Three Star Review: Bring em on!
Over the years, I've watched many authors jump up and down with ecstatic glee (including myself) when a four or five star review shows up. You'd have thought we'd won the lottery. Along those same lines we receive the occasional message about a dumping two and dreaded one star review. When those appear, we start drumming up support from any and all we know to blast the reviewer to the next millennium for being so crass and unnerving. How dare they post their opinion. I saw this just recently from the Queen of Vampires: Anne Rice. Come on Anne, you're a seasoned writer and a little criticism keeps us all on our toes.
But why is there no mention of the number three? What has it done to garner no recognition at all? Has the number three offended us in someway? What did it do to be left out in the cold? Why do we as authors not thump our chests and cheer when we get a three, three-and-a-half or even a three-and-three quarter review? Why? Well let's see. I believe it's because three is stuck in the middle. We take it for granted that we've written a three star book, but we want more, and for some reason, the number three just doesn't excite us. Well it should.
I've given out a slew of three star reviews. Some of the authors have accepted the review and moved on, while others were absolutely appalled with the ranking. Beats two, so I would think.
What do I like about the three star? It is an honest thought from a reader. Plain and simple. I'll say it again, it's an honest review—and potential readers will READ IT! I recently received three, three star reviews for Occupation and I was thrilled. I messaged each of the reviewers for their private thoughts on what they didn't like about the work. Overall, they thoroughly enjoyed the story, but there were a few parts that didn't please their palates. Excellent feedback! So, what did I do with those reviews? I spread the word and shouted from the highest building (without falling off). These are the reviews I seek out in spades. I will take ten three stars over one five any day of the week. We all know the stigma surrounding the five star:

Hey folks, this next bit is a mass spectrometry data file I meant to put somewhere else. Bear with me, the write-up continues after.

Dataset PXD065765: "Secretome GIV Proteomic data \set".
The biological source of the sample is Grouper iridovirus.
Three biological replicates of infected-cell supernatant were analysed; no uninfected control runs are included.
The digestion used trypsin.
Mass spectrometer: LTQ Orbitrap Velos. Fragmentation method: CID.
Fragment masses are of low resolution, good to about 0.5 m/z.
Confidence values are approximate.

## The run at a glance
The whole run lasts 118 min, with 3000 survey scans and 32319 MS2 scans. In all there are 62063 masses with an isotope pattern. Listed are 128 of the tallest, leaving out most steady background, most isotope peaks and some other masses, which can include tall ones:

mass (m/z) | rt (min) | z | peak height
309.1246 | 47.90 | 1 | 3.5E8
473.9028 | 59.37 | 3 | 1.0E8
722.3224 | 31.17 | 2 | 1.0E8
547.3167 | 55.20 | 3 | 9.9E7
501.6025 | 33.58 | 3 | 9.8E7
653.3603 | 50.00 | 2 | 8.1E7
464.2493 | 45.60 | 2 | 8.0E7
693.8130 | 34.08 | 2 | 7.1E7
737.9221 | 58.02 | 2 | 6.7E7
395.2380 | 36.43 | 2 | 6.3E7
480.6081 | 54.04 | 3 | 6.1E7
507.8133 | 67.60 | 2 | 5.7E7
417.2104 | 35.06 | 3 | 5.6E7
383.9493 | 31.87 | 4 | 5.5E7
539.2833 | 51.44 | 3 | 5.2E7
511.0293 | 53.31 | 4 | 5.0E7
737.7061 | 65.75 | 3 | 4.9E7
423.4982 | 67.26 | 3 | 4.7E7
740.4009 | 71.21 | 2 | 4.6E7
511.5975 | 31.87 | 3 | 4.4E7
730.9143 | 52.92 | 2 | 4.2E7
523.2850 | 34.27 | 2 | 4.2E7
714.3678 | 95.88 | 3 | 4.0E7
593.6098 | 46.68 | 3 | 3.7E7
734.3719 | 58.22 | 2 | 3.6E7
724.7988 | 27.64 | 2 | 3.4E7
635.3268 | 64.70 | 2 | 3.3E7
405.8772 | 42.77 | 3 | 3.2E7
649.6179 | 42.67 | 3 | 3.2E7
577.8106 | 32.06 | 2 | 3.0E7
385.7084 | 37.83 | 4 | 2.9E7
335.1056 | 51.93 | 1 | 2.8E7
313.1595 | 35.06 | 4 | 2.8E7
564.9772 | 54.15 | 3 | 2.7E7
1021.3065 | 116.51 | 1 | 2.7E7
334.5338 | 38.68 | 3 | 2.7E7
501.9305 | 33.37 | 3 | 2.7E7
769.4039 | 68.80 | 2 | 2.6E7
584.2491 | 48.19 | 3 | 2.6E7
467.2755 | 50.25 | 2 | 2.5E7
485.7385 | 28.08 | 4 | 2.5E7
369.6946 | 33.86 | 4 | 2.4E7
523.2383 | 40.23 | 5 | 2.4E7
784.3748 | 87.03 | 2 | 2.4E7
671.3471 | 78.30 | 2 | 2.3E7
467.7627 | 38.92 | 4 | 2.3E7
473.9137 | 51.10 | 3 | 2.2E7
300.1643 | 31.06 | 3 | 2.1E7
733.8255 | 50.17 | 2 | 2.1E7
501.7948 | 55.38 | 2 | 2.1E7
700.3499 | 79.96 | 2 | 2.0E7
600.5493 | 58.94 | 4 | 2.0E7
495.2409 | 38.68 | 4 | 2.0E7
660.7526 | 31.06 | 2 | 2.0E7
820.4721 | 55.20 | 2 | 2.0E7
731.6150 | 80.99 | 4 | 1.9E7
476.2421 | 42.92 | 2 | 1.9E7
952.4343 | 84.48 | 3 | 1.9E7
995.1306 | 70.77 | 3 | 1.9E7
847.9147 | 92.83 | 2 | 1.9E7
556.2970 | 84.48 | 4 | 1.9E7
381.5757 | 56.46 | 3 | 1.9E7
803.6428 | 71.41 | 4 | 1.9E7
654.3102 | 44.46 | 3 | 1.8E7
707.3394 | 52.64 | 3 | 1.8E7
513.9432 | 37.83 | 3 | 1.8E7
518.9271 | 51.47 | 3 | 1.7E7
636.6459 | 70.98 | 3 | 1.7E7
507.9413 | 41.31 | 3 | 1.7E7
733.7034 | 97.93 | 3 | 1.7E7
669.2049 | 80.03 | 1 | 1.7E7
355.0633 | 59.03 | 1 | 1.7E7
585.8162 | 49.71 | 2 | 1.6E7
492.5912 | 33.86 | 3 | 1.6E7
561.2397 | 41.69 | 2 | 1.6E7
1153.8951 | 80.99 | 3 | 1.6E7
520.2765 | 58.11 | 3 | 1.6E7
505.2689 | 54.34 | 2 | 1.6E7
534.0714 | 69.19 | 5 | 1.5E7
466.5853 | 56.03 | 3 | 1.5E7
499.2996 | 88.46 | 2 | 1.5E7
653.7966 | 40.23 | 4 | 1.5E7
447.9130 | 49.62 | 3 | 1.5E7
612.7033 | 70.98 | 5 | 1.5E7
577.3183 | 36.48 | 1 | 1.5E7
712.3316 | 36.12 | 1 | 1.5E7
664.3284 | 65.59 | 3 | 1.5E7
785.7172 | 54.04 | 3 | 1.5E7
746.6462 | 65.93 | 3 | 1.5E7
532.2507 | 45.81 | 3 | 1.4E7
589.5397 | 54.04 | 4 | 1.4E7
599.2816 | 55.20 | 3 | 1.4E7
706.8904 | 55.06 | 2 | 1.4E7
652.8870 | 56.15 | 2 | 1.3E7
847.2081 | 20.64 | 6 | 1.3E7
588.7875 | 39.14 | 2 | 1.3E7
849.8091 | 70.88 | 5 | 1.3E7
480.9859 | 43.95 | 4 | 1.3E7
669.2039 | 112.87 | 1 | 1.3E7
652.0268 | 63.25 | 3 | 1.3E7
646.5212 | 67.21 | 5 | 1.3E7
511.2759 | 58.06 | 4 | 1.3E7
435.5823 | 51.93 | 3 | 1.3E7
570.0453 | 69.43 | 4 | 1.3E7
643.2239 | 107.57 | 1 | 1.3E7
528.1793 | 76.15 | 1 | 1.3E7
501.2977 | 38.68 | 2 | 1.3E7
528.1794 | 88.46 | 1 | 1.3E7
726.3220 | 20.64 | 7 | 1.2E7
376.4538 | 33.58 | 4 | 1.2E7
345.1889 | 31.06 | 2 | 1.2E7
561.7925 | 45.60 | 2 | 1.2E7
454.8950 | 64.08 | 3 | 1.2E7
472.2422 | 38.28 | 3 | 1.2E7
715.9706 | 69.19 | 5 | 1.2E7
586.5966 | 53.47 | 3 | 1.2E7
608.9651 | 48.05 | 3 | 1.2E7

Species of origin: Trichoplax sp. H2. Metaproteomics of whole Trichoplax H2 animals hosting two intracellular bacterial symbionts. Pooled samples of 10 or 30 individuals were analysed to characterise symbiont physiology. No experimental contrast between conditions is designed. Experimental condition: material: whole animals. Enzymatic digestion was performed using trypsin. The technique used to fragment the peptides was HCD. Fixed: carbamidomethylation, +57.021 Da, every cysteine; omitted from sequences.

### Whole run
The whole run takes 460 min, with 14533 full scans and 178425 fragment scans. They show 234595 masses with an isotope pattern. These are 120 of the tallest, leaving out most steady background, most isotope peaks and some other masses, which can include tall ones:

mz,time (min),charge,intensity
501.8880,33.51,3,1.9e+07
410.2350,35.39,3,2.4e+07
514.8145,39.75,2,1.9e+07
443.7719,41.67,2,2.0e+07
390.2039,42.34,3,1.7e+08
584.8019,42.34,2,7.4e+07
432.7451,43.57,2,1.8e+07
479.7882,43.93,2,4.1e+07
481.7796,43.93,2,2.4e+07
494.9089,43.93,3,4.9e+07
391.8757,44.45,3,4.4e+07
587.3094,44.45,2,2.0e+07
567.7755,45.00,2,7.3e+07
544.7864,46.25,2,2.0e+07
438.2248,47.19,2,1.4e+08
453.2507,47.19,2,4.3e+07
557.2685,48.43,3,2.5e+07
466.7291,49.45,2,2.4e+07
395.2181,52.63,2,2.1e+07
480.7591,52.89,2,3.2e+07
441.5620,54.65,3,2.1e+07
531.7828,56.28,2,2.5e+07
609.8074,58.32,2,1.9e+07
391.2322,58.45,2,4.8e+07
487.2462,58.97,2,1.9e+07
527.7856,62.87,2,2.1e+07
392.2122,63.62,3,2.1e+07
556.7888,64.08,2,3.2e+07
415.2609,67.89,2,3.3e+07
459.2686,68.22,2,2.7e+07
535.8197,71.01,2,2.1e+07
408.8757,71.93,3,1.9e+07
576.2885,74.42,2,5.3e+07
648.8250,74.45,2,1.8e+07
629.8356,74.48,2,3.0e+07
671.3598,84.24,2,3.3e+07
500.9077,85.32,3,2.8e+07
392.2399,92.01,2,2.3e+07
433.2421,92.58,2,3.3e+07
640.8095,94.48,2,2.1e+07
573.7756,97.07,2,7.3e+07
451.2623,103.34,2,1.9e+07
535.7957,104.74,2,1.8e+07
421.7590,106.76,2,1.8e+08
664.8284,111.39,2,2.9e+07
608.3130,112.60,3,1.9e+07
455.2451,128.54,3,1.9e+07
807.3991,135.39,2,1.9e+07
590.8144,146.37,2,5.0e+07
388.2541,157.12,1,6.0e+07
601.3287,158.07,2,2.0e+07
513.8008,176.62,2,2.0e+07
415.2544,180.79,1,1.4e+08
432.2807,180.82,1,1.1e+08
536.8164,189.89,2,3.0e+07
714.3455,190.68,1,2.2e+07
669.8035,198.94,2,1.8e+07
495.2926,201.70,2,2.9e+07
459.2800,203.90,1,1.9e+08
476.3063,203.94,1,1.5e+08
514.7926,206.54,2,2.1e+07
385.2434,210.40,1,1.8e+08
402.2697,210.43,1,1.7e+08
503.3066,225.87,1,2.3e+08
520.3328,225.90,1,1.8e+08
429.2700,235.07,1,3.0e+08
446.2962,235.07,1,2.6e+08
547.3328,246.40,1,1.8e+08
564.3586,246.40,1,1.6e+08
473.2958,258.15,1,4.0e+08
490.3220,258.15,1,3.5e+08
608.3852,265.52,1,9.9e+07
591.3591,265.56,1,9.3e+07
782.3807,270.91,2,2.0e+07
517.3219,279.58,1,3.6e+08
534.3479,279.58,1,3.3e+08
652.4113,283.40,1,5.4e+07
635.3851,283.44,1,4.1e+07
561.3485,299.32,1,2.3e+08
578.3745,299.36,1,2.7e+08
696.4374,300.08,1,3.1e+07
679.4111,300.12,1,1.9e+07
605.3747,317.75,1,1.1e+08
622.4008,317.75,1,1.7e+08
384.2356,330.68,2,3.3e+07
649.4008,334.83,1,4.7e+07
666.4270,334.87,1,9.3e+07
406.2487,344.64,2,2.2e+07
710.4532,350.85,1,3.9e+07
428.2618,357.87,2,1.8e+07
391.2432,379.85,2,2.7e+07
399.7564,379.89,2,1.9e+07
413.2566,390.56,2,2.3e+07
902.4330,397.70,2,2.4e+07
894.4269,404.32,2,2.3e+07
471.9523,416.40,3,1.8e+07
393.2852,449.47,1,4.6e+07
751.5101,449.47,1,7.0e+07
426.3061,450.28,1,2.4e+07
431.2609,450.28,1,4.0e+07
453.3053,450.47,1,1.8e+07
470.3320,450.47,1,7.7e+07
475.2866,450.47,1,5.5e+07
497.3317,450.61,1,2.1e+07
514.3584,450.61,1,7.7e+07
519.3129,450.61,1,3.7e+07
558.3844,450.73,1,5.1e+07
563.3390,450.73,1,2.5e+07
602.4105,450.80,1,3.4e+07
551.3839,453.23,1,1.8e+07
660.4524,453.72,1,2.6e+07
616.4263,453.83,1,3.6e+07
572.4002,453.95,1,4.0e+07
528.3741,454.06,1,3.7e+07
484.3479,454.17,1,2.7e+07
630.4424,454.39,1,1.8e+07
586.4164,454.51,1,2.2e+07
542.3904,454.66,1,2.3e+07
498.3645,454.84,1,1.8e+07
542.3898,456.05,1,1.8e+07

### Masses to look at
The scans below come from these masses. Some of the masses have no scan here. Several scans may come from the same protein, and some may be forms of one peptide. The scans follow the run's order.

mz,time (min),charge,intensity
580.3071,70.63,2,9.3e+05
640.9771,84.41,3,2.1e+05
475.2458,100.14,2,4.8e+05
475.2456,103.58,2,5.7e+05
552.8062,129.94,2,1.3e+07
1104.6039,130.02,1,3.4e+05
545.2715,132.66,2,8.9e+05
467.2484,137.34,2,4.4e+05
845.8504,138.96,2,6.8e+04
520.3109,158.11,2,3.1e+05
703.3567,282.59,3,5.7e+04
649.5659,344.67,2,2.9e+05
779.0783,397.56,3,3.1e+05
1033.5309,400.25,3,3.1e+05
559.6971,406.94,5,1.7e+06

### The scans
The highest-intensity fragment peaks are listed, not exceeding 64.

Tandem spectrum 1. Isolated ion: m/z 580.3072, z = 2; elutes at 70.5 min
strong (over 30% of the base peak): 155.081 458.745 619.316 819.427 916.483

"They must be family or illiterate friends."
"They paid for the review."
"They were promised a free book for a good review."
"They've set up ghost accounts to pad the reviews"
And the list goes one. But no one questions a three star unless it's a disgruntled author. In my humble opinion, what we as authors miss is, the three star is an compilation of our work through our readers eyes and minds. For me, it is the best tool available in sharpening our skills and turning out better works. After all, isn't that what we are aspiring to achieve? So, bring on the three's, our books are awaiting your arrival.
However, if you'd like to throw in a four, please feel free.